The general rule is that the right to a policy of insurance, at least to onq of the ordinary character, and to the money which may become due under it, vests immediately, upon its being issued, in the person who is named in it as beneficiary, and that this interest, being vested, cannot be transferred by the insured to any other person (Central National Bank v. Hume, 128 U. S., 195) without his consent. This does not hold true, however, when the contract of insurance provides for a change of the beneficiary by the insured, or such a right arises in some other way, for in such a case the right of the beneficiary vests conditionally only, and is subject to be defeated by the terms of the very contract, or instrument, which created it, and is destroyed by the execution of the reserved power. These principles, we take it, are well settled by the highest authority and groat weight of judicial opinion. 4 Cooley's Briefs on the Law of Insurance, par. 3762-3772; Nally v. Nally, 74 Ga., 669; McGowan v. Supreme Court of Ind. Order of Foresters, 104 Wis., 173; Schoenan v. Grand Lodge, 85 Minn., 349; Sanburn v. Black, 67 N. H., 537; St. L. Pol. Assn. v. Strode, 103 Mo. App., 694; Luhrs v. Luhrs, 123 N. Y., 367; Donnelly v. Burnham, 86 App. Div. (N. Y.), by Hun., p. 226 (Aff. in same case, 177 N. Y., 546) ; Hancock Mut. L. Ins. Co. v. White, 20 R. I., 457. From these cases, which very strongly and, we may say, conclusively support the defendant’s contention, it seems to be now well settled that one who is insured, with the right to change the beneficiary, and who wishes to exercise this right, must make the change in the manner required by his policy and the rules of the association, and that any material deviation from this course will render the attempted change *57ineffective. It is equally well settled that there are cases where literal and exact conformity with the requirements of the policy may be excused. The subject was fully considered in McGowan v. Supreme Court of Ind. Order of Foresters, supra, where it was said that Supreme Conclave v. Cappella, 41 Fed Eep., 1, exhaustively reviewed this question in its entire phase, and the Court there reached the conclusion that there were three exceptions to the rule of exact compliance with the terms of the policy, or certificate: first, .where the society has waived strict compliance by issuing a new certificate without insisting on the performance of all the intermediate steps; second, where, by loss of the first certificate without fault, its surrender becomes impossible, a court of equity will not require an impossibility, but will treat the change as made if the insured has taken all the other necessary steps and done all in his power to make the change; third, where the insured has pursued the course required by the policy and the rules of the association, and done all in his power to make the change, but before the new certificate is actually issued he dies, a court of equity will decree that to be done which ought to be done, and will act as though a new certificate had been issued, citing National Assn. v. Kirgin, 28 Mo. App., 80; Isgrigg v. Schooley, 125 Ind., 94; Grand Lodge v. Noll (Mich.), 15 L. R. A., 350, note; Marsh v. Supreme Council, 149 Mass., 512; Luhrs v. Luhrs, 123 N. Y., 367; Bacon Ben. Soc. (new ed.), pp. 310, 310a.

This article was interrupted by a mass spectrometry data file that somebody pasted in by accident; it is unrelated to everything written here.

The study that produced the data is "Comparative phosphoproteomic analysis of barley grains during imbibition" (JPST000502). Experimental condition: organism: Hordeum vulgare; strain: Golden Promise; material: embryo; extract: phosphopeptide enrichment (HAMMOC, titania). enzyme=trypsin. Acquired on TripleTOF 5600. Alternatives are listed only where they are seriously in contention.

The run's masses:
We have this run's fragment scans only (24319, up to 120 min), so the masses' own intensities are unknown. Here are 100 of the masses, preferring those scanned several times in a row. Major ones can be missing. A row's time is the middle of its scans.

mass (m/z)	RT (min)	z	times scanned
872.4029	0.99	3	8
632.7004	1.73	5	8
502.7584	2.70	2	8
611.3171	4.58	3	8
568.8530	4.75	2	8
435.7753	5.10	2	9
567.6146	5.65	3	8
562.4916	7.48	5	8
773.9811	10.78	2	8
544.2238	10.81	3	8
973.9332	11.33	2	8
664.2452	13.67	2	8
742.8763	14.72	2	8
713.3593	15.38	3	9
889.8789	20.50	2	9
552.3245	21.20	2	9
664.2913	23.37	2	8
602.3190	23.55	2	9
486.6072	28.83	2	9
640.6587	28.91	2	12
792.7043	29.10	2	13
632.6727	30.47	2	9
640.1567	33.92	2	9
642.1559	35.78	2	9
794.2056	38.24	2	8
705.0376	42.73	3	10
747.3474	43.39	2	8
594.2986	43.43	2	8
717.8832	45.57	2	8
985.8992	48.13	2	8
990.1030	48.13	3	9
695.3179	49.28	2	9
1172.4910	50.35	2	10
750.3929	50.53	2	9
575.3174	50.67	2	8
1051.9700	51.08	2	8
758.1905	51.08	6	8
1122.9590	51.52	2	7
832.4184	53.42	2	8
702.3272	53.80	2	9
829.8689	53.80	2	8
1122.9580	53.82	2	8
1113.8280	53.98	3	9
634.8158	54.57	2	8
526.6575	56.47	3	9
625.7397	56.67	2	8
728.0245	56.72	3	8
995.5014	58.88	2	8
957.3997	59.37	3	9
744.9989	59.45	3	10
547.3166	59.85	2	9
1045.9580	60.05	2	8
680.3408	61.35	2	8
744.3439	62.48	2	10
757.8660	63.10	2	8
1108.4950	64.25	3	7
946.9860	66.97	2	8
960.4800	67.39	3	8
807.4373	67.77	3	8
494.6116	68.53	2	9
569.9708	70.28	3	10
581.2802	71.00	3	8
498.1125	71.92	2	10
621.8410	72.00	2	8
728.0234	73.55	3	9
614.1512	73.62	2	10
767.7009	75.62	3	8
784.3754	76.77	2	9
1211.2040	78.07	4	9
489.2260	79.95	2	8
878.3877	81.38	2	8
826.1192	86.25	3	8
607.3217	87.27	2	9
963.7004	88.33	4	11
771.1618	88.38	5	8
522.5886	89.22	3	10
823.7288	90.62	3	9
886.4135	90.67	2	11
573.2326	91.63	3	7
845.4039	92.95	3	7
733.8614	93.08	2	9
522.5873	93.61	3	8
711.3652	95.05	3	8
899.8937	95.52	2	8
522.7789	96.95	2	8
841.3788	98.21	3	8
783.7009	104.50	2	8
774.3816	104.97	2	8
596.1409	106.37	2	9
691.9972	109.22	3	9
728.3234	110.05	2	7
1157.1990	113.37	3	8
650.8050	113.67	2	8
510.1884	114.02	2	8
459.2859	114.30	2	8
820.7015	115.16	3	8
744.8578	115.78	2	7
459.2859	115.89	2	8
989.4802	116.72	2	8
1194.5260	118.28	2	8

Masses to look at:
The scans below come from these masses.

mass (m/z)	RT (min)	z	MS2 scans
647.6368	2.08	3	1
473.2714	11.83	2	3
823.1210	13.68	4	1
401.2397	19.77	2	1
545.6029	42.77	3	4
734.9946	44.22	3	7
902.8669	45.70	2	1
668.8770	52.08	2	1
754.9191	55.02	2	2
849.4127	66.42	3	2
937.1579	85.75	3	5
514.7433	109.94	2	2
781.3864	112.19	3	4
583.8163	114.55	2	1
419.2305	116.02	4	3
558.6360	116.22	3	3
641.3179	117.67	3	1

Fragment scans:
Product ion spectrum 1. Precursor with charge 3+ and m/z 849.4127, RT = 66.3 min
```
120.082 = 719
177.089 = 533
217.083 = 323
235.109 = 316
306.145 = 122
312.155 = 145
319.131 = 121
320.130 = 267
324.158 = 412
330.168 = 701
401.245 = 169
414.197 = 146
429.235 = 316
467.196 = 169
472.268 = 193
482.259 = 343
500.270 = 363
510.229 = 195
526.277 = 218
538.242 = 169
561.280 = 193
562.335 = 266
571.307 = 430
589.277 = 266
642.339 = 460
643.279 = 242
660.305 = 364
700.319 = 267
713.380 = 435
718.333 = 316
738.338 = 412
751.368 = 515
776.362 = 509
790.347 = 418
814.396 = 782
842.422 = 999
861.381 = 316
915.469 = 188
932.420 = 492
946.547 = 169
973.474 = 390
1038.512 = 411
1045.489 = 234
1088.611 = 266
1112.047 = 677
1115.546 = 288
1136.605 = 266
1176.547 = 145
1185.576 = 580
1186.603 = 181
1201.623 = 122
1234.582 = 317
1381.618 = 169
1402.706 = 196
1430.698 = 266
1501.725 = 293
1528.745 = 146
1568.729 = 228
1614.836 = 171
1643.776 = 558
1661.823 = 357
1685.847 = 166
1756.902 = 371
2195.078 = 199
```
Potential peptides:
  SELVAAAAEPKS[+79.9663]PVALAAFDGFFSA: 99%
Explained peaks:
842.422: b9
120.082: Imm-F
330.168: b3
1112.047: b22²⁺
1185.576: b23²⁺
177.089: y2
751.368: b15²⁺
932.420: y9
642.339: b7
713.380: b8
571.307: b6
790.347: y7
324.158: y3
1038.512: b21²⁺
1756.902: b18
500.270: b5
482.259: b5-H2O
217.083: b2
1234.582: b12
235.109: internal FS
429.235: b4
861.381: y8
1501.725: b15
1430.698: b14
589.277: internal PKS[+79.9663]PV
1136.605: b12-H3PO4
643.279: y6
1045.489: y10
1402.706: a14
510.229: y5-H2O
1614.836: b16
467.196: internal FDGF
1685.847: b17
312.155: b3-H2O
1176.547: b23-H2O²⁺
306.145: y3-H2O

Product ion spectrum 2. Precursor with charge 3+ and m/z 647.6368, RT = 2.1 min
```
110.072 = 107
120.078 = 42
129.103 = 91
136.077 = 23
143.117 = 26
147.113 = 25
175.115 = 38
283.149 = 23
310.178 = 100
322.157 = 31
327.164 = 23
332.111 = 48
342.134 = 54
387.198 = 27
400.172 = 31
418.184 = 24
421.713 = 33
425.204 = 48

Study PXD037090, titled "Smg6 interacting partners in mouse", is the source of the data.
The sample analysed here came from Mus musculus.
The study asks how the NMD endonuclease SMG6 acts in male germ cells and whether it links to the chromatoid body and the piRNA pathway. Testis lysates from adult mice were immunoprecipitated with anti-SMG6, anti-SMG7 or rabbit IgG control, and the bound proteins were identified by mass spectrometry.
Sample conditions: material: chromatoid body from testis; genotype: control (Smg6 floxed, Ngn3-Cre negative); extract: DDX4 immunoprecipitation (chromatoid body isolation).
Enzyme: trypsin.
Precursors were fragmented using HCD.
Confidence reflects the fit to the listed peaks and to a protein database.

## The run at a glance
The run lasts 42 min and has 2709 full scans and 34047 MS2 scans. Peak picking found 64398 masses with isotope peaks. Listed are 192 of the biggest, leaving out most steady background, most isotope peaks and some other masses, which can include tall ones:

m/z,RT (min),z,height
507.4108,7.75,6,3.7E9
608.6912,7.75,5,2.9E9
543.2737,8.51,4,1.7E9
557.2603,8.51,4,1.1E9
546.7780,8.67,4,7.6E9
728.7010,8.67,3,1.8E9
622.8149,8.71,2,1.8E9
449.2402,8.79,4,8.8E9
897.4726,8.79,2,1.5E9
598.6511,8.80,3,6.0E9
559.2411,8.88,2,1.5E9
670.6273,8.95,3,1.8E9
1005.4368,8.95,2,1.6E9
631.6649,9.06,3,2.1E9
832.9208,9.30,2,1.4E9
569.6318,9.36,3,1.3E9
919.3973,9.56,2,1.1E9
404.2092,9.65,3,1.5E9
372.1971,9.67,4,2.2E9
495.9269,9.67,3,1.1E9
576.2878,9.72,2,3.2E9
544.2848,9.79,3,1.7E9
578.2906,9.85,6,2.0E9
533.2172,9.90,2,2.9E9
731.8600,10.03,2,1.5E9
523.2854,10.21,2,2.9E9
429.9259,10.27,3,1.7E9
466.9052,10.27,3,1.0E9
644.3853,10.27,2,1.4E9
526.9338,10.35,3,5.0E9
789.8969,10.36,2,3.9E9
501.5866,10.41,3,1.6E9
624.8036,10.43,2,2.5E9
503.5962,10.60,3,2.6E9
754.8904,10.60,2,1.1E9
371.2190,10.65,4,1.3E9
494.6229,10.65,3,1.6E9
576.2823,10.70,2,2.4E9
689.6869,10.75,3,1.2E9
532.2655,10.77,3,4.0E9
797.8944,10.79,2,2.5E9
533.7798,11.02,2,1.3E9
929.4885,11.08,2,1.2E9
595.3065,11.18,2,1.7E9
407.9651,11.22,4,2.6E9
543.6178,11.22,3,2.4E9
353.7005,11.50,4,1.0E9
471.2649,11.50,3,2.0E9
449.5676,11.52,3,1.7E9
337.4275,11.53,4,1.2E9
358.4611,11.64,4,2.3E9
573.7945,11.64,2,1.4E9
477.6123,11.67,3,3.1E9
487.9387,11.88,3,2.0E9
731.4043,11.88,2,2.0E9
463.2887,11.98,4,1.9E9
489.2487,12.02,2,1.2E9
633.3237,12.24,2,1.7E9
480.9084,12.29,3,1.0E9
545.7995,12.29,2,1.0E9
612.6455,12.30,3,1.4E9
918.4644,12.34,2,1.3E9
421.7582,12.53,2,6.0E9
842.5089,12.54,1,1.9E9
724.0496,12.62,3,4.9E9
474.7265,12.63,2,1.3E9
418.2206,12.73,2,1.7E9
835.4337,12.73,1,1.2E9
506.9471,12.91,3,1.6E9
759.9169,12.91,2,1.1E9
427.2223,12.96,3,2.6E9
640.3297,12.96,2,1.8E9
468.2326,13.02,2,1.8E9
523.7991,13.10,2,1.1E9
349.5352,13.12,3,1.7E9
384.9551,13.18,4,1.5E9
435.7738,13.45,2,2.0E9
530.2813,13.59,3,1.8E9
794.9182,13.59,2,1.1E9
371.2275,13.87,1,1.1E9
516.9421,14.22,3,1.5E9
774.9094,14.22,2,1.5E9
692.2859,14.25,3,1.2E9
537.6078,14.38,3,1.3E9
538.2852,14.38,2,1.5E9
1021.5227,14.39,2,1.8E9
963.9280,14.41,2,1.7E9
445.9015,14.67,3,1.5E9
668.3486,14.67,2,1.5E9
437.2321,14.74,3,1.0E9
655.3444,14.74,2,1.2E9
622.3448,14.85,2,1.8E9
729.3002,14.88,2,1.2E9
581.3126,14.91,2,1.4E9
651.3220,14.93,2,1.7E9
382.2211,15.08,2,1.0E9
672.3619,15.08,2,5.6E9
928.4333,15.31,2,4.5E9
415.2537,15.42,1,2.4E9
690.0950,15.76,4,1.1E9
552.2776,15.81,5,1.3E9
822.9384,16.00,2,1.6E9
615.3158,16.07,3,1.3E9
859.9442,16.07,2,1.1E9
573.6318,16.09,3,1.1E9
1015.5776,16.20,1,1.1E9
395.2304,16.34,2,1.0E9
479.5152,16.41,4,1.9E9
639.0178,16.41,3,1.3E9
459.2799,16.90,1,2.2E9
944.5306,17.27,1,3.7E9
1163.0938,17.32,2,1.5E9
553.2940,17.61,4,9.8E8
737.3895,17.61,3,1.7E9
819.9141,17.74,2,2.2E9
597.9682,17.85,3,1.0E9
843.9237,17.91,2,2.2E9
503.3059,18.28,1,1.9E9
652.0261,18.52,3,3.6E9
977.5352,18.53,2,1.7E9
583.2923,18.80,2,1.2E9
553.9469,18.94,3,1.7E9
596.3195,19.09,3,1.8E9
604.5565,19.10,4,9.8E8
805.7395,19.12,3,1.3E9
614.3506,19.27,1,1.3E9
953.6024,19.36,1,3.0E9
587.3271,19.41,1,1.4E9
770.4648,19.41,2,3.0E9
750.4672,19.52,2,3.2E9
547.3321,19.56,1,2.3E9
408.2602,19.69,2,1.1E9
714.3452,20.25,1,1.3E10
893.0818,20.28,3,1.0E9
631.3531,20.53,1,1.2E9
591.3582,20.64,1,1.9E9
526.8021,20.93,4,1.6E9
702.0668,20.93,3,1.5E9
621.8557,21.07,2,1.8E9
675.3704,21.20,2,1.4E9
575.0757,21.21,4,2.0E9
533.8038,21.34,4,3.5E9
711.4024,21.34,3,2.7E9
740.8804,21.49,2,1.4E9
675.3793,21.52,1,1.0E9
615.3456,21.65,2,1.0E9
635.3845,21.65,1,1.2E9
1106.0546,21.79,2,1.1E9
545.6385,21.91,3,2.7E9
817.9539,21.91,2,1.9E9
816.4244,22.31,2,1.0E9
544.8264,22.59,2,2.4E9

In Donnelly v. Burnham, supra (which, as we have seen, was approved and affirmed by”the Court of appeals of New York), the acts done by the policyholder were essentially the same as those done in this case, and the new policy, or certificate, was mailed to his address after his death, and the Court said: “It will be seen, therefore, that the deceased had in this case done all that was in his power, before he died, to make this change in the beneficiary under his certificate. The association had no reason for refusing the new certificate, and no interest in so refusing. No discretion in the matter. Its action in receiving the application and issuing the new certificate was merely formal and related back to the time when the application was delivered to the. secretary of the branch of the association. The by-laws of the association provided for nothing to be done by the deceased after the delivery to the branch secretary. Everything to be done thereafter was to be done by the association and its officers and agents in the formal steps necessary to carry out and complete the change made by the deceased,” citing Luhrs v. Luhrs, supra, as approved in Thomas v. Thomas, 131 N. Y., 205; Fink v. Fink, 171 N. Y., 624; Lahey v. Lahey, 174 N. Y., 146. In the Luhrs case the facts were also similar to those we have here, and the Court said, in making the same ruling: “The certificate, when issued, may be thus regarded as relating back, on the ground that it is merely and purely a formal act on the part *58of the Supreme Lodge, registering and giving written evidence of a transaction, all the material facts of which had occurred during the lifetime of the deceased. No new rights were brought into being by the action of the Supreme Lodge after the death of the member, but that action simply gave the proper written evidence to the beneficiary of the existence of those rights which had in fact accrued before the formal issuance of such written evidence.” The Court further said in that case r “There is nothing in the point that the deceased, having designated his wife as the beneficiary, could not thereafter deprive her of the money due upon the policy. The contract was one provided for by and in accordance with the constitution and by-laws of the organization, and the original certificate was issued subject thereto, and it was the undoubted law that if the rules and regulations were complied with, the beneficiary could at any time be changed by the direction of the member.” The identical contention which was made here by the plaintiff was considered in Sanborn v. Black, supra, and treated in the same manner as it was by the courts in the cases just mentioned, the Court saying-in its opinion: “It is not claimed that any reason existed in this case for withholding consent. The person designated as beneficiary is one of a class entitled to become such, and, so far as appears, is unexceptionable in all respects. One purpose of the by-law was to secure to the association reliable evidence of every change in beneficiaries, so that it would know to whom it was liable upon the death of a member, and be protected, to some extent at least, from litigation by adverse claimants. Anthony v. Assn., 158 Mass., 322, 324; Supreme Council, Amer. Legion of Honor, v. Smith, 45 N. J. Eq., 466; Supreme Conclave v. Cappella, 41 Fed. Rep., 1, 4. Here this purpose was fully accomplished. Black’s designation was sufficient, in form and substance. It was forwarded to- and received by the association several days before his death. He did all that he was required to do, all that he could do, to complete the transfer of the association’s obligation to Louisa. There being no sufficient reason to justify other action on the part of the directors, he had the right to have the transfer consented to by them and recorded. The only reason suggested why consent was not given and record was not made is because the directors did not meet before his death after receiving the assignment. If they had met and declined or neglected to consent, and Black had lived, law or equity would have furnished him an adequate remedy to secure his right. Walker v. Walker, 63 N. H., 321. Upon his death, Louisa’s expectancy became a vested right. She became entitled (as he was, in his lifetime) to insist that the directors should perform their duty under the contract. Scott v. Association, 63 N. H., 556; Connelly v. Association, 58 Conn., 552; Vivar v. Knights of Pythias, 52 N. J. Law, 455. Under the circumstances, equity treats that as done *59which, ought to have been done. Supreme Conclave v. Cappella, 41 Fed. Rep., 1; Isgrigg v. Schooley, 125 Ind., 94.” In that case the policy was changed from the first to the second wife as beneficiary, and the by-laws, required the consent of the company to be expressed and recorded, which was not done, though the request of the insured to make the change had been received by it. It was then further said that the association’s, promise to pay the sum named in the policy to the person designated is-absolute, giving the insured the right to choose and to change the beneficiary at will, and thus it is distinguished from the ordinary policy of' insurance, as no one has a vested interest to the insurance in the lifetime' of the insured, because of this clause as to the selection of the beneficiary. The insurer cannot arbitrarily withhold its consent to the change, nor defeat the will of the insured, by its negligence or bad conduct, as this,, the Court said, would go to the destruction of the thing granted, which,, according to the well known rule, would pass, discharged of the condition. See Walser v. Insurance Co., 115 N. C., 350, where the right to' choose the beneficiary is discussed.